The doctrine of nullification is stepping on some pretty sensitive toes these days.
Some supposed conservatives (wrongly) decry it as a step toward secession, while the far left (rightly) view it as a threat to building their socialist utopia. Both attempt to halt nullification efforts by claiming it is unconstitutional. That is an important debate, and Dr. Tom Woods, Judge Andrew Napolitano, Walter Williams, etc., are more than capable of making the case that it is indeed constitutional.
However, let’s not forget the moral case for nullification.
Saying “no” to tyranny, oppression, or coercion to participate in immoral acts is timeless. It began well before the Kentucky and Virginia resolutions of 1798. It has been, and always will be, a critical pillar of Natural Law, which is the foundation upon which our Constitution rests. One of the first recorded acts of nullification is found in Exodus, Chapter 1. The king of Egypt was concerned that the Hebrew nation was growing too large, and might threaten his grip on power. He commanded the Hebrew midwives to kill all the male Hebrew babies when they were born. “But the midwives feared God and did not do as the king of Egypt commanded them, but saved the male children alive.” Exodus 1:17.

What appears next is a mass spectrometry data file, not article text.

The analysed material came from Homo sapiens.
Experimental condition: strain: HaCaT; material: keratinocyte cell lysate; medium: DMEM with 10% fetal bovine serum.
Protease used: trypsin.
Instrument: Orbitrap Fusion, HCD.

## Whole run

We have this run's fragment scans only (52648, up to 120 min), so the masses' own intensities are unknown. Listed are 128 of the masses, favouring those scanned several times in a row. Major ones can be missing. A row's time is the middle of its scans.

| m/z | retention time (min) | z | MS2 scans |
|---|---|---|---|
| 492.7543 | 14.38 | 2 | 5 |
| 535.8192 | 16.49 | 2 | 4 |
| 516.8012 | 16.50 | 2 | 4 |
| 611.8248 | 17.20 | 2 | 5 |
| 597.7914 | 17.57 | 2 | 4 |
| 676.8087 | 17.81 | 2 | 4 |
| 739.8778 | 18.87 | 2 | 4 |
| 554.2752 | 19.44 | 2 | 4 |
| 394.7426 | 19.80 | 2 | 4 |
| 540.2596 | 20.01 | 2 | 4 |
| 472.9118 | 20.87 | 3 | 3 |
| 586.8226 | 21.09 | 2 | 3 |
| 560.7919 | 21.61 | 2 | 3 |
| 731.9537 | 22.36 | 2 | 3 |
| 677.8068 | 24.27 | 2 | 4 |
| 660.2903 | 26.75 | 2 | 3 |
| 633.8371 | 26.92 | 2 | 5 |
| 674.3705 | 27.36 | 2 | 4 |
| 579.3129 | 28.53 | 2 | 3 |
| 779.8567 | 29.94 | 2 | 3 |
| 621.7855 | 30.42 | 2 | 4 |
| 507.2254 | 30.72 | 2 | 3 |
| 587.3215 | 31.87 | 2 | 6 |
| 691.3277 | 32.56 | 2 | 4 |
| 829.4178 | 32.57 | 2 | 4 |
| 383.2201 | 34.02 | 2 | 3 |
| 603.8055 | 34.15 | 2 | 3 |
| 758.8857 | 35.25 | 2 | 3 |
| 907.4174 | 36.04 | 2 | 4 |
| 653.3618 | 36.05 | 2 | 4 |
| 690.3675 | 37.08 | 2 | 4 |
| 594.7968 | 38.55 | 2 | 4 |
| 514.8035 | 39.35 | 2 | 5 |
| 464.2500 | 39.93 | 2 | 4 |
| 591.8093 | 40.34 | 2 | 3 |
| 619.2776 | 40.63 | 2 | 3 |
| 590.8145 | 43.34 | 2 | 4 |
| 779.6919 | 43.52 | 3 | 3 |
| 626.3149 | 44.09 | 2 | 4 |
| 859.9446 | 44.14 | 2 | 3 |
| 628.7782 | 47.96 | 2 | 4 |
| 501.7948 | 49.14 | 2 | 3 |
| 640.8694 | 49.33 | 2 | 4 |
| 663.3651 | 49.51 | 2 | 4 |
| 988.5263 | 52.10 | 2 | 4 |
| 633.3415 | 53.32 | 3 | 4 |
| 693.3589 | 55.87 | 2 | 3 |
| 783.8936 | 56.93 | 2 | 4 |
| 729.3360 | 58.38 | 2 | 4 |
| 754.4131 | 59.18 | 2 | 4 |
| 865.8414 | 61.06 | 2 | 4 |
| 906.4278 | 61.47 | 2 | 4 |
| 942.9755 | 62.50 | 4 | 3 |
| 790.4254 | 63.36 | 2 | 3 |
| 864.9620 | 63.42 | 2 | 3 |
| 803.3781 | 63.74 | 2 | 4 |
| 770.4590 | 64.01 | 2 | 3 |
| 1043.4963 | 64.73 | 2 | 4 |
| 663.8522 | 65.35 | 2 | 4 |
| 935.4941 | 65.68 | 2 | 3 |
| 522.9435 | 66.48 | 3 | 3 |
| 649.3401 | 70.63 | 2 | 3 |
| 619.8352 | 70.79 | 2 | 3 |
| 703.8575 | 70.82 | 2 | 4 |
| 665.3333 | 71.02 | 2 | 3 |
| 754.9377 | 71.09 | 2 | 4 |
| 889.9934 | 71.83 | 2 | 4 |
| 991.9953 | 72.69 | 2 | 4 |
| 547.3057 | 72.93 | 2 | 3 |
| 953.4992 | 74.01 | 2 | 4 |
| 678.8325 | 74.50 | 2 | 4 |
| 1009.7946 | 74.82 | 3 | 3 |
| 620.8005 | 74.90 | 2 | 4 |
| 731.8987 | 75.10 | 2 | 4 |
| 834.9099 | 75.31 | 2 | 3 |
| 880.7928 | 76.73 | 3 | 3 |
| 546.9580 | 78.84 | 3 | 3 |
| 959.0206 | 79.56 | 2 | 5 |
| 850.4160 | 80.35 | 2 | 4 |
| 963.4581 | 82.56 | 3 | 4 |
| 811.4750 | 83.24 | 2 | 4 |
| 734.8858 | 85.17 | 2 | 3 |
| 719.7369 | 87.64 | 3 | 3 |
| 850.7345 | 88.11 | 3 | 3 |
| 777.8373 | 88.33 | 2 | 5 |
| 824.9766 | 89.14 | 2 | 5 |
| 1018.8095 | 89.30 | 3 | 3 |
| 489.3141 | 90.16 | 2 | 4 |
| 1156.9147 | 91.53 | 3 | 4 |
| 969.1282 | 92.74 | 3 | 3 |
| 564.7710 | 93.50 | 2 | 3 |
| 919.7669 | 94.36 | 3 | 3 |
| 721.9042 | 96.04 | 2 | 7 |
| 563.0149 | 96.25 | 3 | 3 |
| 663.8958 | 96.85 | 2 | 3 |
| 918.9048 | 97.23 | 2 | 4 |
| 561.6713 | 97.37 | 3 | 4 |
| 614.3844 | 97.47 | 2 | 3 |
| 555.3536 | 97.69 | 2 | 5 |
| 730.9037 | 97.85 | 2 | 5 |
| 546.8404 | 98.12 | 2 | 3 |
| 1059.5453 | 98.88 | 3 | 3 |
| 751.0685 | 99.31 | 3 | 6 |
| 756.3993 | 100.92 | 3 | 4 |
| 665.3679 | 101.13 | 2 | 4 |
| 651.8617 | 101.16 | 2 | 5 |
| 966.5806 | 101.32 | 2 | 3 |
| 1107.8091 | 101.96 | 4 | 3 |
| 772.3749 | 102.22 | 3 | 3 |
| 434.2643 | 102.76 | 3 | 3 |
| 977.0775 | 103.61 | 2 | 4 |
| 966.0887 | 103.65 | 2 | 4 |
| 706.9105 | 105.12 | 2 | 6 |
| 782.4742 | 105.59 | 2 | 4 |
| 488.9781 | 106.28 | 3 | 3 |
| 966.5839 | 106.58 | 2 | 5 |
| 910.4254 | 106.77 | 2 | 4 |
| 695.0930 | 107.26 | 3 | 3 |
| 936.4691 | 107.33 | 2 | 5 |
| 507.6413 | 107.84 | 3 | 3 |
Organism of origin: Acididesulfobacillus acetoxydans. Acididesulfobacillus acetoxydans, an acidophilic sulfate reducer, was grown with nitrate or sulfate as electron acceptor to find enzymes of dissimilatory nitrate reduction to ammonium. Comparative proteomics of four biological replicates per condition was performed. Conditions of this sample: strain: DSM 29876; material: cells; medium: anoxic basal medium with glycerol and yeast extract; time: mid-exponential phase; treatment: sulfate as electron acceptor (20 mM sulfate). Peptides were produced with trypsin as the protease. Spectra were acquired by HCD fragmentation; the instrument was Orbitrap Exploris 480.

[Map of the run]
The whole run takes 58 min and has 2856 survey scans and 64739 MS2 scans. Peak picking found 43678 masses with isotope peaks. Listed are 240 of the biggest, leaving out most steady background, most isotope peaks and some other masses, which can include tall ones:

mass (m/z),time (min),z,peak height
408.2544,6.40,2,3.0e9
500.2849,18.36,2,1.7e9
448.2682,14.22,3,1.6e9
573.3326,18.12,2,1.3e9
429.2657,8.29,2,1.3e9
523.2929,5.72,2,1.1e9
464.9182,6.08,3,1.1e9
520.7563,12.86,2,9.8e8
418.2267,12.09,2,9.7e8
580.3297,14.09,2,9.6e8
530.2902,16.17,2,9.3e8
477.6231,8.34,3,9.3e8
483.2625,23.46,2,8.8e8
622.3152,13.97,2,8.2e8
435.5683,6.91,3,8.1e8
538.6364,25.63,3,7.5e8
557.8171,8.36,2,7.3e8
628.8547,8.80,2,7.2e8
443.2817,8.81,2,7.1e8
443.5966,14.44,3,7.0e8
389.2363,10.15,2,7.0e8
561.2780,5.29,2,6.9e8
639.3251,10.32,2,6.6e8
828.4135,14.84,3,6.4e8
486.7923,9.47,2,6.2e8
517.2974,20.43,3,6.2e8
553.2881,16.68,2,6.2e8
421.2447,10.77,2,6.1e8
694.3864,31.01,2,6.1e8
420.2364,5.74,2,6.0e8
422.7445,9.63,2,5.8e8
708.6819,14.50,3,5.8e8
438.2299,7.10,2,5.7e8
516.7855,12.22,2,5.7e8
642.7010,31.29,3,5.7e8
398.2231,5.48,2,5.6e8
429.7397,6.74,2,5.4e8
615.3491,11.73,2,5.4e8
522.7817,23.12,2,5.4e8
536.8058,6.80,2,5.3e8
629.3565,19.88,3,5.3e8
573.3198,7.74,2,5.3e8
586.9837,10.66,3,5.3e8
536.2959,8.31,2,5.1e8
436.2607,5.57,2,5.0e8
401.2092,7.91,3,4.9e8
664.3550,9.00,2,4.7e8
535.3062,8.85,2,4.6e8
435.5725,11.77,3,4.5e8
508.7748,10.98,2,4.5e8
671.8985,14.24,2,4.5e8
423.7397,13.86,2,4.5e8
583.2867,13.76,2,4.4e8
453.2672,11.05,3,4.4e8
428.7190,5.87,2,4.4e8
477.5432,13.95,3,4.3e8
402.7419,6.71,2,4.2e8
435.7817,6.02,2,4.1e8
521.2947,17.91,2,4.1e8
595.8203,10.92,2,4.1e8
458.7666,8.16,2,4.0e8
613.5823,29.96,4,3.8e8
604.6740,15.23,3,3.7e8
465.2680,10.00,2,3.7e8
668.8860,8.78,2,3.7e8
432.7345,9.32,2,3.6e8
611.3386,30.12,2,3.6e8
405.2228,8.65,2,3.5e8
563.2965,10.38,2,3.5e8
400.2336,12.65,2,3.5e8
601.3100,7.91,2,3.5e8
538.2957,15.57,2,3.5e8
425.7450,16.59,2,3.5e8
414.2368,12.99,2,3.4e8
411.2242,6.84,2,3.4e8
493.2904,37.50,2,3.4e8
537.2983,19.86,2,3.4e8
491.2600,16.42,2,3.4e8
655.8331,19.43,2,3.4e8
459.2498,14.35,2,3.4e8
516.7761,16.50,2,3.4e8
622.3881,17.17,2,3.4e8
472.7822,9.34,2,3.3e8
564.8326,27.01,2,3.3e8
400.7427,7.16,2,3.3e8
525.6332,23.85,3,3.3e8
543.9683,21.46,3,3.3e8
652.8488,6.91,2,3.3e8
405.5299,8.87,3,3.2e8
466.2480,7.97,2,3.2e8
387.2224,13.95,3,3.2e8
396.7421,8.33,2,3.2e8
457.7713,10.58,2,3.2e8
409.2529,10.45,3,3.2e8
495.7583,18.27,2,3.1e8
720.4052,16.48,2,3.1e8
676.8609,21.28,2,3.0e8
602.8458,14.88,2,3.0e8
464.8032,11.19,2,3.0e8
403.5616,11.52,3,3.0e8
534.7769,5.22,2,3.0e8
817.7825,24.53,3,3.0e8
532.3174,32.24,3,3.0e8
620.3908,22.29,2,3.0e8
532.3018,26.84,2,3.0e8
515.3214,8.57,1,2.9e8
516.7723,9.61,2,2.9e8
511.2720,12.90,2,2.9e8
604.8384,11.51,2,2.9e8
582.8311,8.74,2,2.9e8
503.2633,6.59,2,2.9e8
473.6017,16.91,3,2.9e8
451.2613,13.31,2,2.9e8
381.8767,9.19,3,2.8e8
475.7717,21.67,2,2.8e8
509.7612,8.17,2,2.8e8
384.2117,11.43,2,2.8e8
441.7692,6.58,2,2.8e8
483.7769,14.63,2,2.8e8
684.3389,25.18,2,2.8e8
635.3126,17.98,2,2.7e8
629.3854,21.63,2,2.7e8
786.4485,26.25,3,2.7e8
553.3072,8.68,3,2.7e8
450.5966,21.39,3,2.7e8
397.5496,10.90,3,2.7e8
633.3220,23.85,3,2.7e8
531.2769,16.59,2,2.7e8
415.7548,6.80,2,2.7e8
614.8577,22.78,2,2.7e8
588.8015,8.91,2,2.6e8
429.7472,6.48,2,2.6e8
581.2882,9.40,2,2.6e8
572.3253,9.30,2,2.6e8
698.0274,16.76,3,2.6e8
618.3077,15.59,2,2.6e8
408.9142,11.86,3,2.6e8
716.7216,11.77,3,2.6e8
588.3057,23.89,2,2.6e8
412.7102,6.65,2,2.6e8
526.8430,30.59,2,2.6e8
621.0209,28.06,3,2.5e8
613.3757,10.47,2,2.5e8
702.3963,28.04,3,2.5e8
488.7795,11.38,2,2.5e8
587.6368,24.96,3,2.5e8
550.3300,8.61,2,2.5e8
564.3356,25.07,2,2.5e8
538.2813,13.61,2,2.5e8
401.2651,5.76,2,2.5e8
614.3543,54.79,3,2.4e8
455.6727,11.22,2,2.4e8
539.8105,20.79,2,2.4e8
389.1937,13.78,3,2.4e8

They nullified the king’s edict. Why? Because killing babies was morally repugnant to them.
Today, it is politically incorrect to assert that something is morally wrong. The prevailing attitude is – if it’s legal, then you have no right to question its morality. That is not how Jefferson and Madison understood the legal foundation of our Republic. In fact, Jefferson concluded the Kentucky Resolutions of 1798 by appealing to Natural Law, which finds its roots in Judeo/Christian ethics. He asserted that allowing the general government unrestricted authority, “would be to surrender the form of government we have chosen, and live under one deriving its powers from its own will, and not from our authority; and that the co-states, recurring to their natural rights not made federal, will concur in declaring these [Alien and Sedition acts] void and of no force, and will each unite with this commonwealth in requesting their repeal at the next session of Congress.” (emphasis added)
When Mark Levin, Rachel Maddow and the like say, “You can’t say ‘no’ to the Federal government, because it’s unconstitutional”, they claim that the king and his court can deny our natural right to self-defense against tyranny, oppression, and coercion. That assertion is as absurd today as it was to a bunch of Hebrew women thirty-five hundred years ago.
We should show as much courage as they did.
Oh, and for those who believe that saying “no” to the murder of babies is very different than saying “no” to Obamacare, the NDAA, and the NSA – you haven’t been paying much attention.
Nullification is the rightful, constitutional, and moral remedy! Let your voice be heard today!